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Moyers: PBS Must Return Hard-Hitting Documentaries to Prime Time

The creativity and unique visions of life captured by independent producers, journalists and filmmakers deserve the best possible platform on public television.
 
 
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Neither of us is old enough to have been fooled by the Trojan Horse ( see Wikipedia ). But we each have been working in public television decades enough to remember the days when distribution was handled by physically transporting bulky 2-inch videotapes from station to station — “bicycled” was the word — and much of the broadcast day and night was devoted to blackboard lectures, string quartets and lessons in Japanese brush painting: The old educational television versions of reality TV.

Yet it also was a time of innovation and creativity. As the system evolved we saw bold experiments like  PBL — the Public Broadcasting Laboratory  and Al Perlmutter’s  The Great American Dream Machine , each a predecessor to the commercial TV magazine shows  60 Minutes  and 20/20.  The TV Lab, jointly run by David Loxton at WNET in New York and Fred Barzyk at WGBH in Boston, nurtured and encouraged the first generation of video artists — Nam June Paik, Bill Viola and William Wegman among others — and the early documentary work of such video pioneers as Jon Alpert and Keiko Tsuno of the Downtown Community Television Center, Alan and Susan Raymond, and the wild and woolly, guerrilla camera crews of TVTV.

The descendants of those pathfinders are the independent filmmakers whose works have not only re-energized the motion picture industry but also have vastly expanded the realm of the documentary — in both the scope of its storytelling and the size and diversity of its audience. Public television has faithfully provided an enormous national stage where nonfiction films can be seen by far more people than could ever buy tickets at the handful of movie houses willing to put documentaries up on their theater screens.

As Gordon Quinn of the independent documentary company Kartemquin Films ( Hoop Dreams ) told Anthony Kaufman of the website  IndieWire, “In terms of having an audience in a democratic society, in terms of getting people talking about things, there’s nothing like a PBS broadcast. PBS is free, and it’s huge in getting into rural areas. That reach, all over the country, it’s a critically important audience that’s vastly underserved.”

 

Two PBS series have provided outstanding showcases for the work of new and established documentarians and between them have 13 Oscar nominations and 54 Emmys to prove it. For years,  Independent Lens  and POV held a nationwide time slot as part of the PBS core schedule on Tuesday nights, with public TV stalwart  Frontline as a worthy lead-in, funneling to the independent films just the kind of audience that enjoys and appreciates documentaries.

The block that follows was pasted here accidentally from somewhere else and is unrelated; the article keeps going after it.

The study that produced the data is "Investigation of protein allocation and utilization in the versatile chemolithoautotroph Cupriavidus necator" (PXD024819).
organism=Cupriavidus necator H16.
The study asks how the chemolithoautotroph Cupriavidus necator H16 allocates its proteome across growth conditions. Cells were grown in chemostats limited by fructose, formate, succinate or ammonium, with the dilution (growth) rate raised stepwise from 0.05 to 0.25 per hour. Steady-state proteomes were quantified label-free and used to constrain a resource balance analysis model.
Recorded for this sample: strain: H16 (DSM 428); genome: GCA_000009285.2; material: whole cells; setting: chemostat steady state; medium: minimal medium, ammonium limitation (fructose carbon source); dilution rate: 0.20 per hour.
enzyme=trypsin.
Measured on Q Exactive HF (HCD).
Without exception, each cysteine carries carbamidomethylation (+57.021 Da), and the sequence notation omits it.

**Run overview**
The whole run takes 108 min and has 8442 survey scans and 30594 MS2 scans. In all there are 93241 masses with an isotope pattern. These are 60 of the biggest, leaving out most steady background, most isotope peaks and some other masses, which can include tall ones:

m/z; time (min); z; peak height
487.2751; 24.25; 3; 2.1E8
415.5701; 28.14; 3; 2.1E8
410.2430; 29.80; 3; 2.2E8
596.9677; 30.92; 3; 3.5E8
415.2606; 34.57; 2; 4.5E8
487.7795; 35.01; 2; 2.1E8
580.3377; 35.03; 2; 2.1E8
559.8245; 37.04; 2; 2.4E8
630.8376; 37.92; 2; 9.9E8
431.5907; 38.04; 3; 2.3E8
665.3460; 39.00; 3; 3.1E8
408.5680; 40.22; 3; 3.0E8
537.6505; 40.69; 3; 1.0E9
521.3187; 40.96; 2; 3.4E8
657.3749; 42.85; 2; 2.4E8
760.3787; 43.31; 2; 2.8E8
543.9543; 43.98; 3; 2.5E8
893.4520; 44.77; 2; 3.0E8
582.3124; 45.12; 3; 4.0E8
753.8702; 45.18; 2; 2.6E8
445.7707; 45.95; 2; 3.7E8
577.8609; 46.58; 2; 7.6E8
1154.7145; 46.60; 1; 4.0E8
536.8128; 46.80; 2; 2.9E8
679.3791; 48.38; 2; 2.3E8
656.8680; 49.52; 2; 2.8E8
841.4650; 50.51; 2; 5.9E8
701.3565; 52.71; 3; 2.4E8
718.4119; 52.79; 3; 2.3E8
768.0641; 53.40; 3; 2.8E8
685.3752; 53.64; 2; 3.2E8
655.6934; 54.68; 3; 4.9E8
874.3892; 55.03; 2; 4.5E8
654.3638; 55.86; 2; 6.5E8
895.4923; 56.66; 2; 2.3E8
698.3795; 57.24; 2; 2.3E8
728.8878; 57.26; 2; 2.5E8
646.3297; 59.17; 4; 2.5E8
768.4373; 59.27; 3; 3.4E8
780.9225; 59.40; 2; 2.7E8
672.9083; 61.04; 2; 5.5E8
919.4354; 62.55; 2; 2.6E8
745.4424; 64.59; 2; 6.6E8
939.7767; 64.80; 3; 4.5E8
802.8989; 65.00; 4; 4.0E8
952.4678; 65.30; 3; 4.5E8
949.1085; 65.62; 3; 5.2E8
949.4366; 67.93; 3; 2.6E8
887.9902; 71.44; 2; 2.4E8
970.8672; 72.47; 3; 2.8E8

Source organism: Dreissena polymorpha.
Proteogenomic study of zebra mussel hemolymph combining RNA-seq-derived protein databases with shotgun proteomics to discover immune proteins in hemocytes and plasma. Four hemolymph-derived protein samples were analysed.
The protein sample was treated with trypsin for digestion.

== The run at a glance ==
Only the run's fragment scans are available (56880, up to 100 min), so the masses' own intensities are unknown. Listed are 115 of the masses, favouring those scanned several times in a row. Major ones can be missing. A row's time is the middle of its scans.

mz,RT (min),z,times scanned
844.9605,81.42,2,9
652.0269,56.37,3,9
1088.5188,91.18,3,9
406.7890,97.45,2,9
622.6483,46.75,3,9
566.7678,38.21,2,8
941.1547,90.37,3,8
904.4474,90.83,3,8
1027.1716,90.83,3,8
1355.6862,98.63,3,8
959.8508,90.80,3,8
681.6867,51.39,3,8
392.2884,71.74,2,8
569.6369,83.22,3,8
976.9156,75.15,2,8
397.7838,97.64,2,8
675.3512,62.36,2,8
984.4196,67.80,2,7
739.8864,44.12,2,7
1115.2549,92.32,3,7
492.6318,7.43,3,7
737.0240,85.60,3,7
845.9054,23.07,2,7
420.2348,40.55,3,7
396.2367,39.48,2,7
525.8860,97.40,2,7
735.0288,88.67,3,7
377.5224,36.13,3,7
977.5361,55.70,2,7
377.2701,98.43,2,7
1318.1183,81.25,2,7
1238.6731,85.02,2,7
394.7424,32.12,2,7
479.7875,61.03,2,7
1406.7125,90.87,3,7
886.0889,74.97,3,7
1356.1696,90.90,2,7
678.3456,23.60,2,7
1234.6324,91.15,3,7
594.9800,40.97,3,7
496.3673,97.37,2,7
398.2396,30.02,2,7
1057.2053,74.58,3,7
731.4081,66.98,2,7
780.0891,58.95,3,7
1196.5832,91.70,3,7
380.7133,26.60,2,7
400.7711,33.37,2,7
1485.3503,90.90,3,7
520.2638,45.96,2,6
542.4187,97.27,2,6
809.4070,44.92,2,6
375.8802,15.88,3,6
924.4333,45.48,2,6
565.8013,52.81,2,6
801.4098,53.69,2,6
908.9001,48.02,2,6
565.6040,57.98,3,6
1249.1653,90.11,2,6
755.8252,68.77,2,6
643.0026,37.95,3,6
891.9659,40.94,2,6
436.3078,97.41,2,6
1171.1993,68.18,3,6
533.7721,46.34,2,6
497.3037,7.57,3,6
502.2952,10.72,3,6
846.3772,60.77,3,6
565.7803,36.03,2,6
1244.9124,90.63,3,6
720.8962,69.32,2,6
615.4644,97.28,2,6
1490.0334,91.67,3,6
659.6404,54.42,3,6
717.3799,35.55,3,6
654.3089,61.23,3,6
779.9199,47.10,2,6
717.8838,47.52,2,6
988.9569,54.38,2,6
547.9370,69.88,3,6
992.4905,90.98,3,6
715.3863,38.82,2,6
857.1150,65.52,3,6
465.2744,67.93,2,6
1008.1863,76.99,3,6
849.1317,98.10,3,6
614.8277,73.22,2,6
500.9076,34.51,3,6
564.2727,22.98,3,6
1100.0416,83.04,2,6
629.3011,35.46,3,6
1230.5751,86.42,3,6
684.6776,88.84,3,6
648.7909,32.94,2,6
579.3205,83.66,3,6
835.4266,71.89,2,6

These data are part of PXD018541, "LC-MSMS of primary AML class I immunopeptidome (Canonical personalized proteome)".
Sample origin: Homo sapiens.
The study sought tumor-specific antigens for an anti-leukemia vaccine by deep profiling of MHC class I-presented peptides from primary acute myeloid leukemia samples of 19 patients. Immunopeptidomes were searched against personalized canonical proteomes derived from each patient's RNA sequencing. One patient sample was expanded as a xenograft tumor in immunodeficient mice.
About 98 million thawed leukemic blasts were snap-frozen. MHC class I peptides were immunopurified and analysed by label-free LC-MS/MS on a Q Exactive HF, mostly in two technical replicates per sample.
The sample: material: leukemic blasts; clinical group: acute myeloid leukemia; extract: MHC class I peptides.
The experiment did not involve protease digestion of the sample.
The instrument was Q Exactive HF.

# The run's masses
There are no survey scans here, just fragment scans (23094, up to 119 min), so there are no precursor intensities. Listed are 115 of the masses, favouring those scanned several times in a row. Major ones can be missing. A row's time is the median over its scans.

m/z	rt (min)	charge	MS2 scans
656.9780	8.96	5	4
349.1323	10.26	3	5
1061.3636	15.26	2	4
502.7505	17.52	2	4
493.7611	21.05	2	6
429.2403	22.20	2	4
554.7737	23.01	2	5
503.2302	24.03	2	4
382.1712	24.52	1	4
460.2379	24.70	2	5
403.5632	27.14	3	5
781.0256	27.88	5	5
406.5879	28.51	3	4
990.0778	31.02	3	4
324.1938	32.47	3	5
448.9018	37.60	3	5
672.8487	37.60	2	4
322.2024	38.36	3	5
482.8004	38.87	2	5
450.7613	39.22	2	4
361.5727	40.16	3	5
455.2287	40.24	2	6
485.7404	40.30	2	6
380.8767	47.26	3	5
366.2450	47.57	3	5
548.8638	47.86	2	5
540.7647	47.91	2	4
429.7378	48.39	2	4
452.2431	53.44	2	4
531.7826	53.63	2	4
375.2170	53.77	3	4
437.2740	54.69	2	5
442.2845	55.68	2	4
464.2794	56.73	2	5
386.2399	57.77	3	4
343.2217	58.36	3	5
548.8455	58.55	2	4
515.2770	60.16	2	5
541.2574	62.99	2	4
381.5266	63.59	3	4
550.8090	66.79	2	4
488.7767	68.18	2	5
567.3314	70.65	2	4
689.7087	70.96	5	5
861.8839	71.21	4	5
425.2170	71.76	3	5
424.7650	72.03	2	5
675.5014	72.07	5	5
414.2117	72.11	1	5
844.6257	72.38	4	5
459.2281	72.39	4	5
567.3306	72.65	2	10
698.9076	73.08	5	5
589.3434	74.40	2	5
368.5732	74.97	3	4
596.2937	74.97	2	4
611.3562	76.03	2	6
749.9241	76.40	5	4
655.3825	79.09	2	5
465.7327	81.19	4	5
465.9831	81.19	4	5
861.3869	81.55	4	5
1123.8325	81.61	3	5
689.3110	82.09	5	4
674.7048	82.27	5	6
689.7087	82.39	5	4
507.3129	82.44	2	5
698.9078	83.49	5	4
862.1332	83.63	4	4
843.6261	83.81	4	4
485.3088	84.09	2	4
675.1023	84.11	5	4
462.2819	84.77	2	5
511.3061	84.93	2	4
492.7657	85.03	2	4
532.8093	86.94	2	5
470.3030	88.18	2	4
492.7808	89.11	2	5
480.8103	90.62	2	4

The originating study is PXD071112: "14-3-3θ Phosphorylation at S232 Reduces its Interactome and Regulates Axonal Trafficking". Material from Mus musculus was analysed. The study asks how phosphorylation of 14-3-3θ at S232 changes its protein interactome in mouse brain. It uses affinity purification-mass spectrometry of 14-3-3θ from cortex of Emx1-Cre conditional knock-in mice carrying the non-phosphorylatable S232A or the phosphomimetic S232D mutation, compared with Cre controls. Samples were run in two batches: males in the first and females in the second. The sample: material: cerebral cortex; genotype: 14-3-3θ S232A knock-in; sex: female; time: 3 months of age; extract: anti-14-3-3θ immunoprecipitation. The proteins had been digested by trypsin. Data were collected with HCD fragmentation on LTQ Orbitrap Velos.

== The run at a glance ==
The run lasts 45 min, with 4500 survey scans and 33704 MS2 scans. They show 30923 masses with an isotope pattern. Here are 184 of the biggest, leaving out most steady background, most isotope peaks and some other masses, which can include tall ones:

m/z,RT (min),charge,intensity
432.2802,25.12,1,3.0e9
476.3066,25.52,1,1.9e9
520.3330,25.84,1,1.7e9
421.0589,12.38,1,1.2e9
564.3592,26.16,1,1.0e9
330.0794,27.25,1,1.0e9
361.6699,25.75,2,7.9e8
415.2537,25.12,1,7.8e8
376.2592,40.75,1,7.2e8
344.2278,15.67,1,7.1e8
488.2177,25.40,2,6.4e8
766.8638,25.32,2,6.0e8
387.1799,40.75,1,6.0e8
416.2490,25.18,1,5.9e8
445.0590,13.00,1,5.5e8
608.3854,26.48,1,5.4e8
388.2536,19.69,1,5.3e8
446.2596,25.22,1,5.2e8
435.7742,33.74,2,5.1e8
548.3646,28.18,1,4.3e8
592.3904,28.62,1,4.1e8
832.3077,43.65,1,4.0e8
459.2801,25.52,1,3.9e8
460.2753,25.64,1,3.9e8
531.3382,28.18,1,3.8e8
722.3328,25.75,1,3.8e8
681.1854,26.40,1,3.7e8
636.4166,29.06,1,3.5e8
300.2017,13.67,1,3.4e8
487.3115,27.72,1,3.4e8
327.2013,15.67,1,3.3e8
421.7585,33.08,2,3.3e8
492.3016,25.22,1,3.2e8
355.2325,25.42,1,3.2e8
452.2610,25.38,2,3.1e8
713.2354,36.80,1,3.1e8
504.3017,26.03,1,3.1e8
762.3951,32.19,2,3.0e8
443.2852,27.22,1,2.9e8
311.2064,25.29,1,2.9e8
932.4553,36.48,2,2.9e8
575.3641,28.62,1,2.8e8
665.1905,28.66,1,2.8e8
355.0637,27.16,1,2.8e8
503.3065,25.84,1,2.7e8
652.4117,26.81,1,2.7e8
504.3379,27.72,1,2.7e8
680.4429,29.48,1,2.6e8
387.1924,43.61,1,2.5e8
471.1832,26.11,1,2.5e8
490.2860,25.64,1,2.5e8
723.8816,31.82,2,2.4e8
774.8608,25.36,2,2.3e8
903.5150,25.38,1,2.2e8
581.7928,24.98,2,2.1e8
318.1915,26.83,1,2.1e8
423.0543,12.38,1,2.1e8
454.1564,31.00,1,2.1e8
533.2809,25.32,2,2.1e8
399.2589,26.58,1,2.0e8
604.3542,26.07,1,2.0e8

But this season, PBS chose to move  Independent Lens  and POV to a new time slot — 10 PM ET, on Thursday nights. This may not seem like such a big deal at first, until you know that on Thursday nights stations can broadcast any program they like in prime time, whether it’s part of the PBS schedule or not. Many take the opportunity to offers viewers locally produced programs, British sitcoms or reruns of  Antiques Roadshow . As a result, episodes of the independent documentary series can now be run anywhere local stations choose to fit them in (here in New York, WNET airs the films at 11 pm on Sundays) or maybe not at all.

POV does not begin the new season — its 25th — until June, but as  Dru Sefton first reported in the public broadcasting trade publication  Current, in the first few months since  Independent Lens  was shuffled into its new Thursday time slot last October, ratings plummeted 42 percent from the same period last season. With programs scattered throughout the schedule in different cities, not only is it now more difficult for viewers to find them but coordinated national advertising and promotion campaigns are, at best, extremely difficult.

 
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